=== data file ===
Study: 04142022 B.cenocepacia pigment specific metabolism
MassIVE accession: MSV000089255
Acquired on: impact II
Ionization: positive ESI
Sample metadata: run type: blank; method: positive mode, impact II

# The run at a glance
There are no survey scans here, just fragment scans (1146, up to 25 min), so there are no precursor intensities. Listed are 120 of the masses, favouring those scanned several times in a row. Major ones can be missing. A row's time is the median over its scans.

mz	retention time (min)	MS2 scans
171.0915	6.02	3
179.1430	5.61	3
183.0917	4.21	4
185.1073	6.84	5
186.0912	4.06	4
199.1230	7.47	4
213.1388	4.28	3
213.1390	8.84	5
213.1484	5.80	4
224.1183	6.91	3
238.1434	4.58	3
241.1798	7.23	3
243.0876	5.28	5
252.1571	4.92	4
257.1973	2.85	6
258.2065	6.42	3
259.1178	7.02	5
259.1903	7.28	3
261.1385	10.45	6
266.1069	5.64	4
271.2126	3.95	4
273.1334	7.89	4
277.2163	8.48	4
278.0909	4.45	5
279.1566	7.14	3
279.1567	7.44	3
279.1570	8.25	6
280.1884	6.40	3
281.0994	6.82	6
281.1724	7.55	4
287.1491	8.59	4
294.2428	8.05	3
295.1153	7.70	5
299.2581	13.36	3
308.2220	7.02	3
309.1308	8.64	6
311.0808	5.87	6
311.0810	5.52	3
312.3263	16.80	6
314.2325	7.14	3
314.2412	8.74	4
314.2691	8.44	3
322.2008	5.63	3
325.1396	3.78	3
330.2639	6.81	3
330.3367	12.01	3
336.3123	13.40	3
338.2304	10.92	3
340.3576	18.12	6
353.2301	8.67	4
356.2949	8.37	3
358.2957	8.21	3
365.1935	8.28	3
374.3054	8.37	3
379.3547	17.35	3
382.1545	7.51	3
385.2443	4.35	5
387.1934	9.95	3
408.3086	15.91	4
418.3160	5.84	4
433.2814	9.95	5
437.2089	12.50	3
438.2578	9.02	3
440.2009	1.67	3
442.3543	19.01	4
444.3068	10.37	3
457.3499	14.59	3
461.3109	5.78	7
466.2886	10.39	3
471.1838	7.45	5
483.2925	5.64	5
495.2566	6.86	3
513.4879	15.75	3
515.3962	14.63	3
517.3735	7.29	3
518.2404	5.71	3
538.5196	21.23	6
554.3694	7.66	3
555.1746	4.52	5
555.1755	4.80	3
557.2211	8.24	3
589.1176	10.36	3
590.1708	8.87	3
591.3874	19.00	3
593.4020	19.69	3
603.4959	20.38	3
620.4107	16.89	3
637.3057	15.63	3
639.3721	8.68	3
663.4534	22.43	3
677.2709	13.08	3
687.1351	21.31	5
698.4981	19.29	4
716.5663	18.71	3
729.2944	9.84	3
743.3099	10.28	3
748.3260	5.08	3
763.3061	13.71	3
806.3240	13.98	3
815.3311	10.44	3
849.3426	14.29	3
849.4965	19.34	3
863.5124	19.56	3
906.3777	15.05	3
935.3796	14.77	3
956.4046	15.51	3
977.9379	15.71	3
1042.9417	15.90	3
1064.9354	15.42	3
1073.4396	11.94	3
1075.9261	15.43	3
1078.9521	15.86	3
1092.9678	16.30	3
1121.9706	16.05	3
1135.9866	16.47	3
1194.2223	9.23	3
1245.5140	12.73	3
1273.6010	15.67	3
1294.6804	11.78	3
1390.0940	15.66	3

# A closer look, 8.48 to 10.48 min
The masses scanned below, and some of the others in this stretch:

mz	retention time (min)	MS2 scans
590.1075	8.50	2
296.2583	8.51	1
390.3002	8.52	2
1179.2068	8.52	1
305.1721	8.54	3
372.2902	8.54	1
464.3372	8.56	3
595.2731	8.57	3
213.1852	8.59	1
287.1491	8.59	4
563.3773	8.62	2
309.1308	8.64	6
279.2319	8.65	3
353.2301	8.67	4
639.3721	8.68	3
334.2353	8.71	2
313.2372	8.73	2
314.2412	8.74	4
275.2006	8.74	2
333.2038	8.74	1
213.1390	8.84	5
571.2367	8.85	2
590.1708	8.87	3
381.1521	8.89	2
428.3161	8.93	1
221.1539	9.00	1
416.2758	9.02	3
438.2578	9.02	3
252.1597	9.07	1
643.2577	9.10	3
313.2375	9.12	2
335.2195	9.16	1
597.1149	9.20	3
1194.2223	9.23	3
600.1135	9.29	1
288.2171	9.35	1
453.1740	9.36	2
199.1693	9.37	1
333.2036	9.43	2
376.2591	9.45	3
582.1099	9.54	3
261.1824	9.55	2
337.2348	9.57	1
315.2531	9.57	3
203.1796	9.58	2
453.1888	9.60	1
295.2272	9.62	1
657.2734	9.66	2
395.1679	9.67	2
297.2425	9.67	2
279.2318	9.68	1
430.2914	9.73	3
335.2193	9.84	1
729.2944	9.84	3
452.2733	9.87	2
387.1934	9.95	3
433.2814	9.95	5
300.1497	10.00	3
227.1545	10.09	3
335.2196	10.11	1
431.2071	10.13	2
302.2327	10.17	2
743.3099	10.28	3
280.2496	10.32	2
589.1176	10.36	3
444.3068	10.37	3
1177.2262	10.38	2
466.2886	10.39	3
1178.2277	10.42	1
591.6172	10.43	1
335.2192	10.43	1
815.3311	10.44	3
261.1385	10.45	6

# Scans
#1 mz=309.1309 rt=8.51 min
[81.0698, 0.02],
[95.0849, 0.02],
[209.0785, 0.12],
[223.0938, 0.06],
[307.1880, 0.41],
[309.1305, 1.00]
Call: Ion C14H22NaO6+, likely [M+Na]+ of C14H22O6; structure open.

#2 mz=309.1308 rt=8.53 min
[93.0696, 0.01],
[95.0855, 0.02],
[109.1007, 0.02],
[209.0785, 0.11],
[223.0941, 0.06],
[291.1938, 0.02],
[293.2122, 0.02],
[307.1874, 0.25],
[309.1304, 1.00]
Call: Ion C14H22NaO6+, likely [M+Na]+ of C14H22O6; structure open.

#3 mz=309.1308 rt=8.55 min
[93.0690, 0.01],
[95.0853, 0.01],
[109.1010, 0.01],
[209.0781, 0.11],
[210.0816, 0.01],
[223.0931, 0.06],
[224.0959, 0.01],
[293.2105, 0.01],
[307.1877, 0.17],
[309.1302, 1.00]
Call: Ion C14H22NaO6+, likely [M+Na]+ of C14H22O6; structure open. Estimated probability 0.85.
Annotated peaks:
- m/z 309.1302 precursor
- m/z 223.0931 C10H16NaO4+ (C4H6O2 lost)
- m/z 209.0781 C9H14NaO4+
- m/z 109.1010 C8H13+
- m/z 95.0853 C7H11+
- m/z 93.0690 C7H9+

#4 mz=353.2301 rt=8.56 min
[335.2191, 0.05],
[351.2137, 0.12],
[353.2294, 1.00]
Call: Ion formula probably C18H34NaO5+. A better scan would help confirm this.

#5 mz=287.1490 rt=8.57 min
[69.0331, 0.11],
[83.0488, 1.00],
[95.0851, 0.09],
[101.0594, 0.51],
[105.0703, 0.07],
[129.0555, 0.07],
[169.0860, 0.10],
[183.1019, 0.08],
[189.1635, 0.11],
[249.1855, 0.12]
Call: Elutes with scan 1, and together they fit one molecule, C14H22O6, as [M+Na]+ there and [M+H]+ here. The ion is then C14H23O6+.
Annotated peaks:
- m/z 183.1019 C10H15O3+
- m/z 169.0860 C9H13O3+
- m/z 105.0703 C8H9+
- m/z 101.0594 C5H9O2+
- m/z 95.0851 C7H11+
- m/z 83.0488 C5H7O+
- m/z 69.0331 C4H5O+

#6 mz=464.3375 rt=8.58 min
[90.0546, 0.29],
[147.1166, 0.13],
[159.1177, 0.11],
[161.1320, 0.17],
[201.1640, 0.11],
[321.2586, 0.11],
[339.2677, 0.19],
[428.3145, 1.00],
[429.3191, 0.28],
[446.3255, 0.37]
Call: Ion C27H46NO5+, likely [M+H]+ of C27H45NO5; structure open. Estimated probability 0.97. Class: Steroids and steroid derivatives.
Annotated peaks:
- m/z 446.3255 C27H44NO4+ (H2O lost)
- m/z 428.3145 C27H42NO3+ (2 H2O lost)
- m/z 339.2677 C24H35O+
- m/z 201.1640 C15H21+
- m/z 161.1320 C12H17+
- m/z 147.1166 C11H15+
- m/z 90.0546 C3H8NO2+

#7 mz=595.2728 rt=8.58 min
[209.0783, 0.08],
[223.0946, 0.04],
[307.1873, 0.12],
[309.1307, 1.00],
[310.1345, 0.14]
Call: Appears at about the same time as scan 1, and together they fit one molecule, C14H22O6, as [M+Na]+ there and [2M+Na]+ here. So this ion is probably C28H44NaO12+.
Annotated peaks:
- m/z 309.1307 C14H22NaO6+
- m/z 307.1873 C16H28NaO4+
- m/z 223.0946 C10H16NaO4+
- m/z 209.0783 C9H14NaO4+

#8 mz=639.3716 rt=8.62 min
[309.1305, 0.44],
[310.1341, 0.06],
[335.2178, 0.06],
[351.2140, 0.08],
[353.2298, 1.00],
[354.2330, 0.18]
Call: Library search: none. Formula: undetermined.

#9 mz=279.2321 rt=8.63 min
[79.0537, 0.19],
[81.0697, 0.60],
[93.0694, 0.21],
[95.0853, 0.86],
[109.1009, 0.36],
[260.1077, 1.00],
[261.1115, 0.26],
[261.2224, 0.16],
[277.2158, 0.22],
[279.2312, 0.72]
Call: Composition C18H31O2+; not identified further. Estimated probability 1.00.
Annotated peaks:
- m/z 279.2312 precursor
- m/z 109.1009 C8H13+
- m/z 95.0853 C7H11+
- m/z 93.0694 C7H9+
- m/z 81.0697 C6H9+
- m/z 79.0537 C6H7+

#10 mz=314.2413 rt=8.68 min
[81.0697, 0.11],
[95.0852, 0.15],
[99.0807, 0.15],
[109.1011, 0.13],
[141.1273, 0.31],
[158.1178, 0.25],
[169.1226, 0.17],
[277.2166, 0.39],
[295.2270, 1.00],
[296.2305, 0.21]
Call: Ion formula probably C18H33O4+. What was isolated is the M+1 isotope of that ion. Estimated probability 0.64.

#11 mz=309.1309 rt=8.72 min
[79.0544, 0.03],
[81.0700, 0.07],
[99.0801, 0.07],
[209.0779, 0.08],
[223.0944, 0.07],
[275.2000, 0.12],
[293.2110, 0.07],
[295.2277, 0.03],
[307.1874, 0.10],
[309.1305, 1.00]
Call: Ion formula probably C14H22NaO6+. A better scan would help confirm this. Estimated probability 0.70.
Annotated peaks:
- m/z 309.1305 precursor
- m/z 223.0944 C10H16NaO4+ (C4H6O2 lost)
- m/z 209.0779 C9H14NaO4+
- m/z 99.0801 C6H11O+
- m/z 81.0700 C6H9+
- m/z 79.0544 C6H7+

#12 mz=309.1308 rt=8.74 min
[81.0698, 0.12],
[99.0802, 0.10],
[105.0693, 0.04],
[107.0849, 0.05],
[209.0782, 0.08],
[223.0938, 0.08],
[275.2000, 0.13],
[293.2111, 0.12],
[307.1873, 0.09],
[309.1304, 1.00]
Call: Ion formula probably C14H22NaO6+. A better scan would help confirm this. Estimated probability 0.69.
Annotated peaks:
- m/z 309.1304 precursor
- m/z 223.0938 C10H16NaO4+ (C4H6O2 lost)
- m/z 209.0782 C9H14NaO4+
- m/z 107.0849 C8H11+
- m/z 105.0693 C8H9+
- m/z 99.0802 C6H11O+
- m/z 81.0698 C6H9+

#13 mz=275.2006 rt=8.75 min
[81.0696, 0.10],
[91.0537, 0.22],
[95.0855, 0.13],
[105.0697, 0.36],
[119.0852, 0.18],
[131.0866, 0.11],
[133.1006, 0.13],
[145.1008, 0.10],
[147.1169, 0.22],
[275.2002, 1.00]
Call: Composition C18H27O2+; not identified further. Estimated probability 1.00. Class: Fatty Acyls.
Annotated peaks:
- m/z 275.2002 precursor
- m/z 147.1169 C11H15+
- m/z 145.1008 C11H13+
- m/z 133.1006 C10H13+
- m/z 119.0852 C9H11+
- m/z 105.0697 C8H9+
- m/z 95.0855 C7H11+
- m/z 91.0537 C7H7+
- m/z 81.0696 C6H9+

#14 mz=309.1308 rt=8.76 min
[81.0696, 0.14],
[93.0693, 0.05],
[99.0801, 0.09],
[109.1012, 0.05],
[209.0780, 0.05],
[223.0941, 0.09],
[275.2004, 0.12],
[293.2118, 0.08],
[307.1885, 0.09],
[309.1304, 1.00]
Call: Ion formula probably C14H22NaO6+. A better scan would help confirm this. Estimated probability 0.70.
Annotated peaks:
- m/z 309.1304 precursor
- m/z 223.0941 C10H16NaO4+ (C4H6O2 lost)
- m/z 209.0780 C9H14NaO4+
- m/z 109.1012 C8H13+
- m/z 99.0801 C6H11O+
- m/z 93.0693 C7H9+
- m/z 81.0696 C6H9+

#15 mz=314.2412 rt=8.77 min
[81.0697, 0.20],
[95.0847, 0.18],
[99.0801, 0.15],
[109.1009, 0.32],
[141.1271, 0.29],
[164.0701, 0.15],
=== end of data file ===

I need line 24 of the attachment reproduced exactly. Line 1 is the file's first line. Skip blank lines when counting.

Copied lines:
258.2065	6.42	3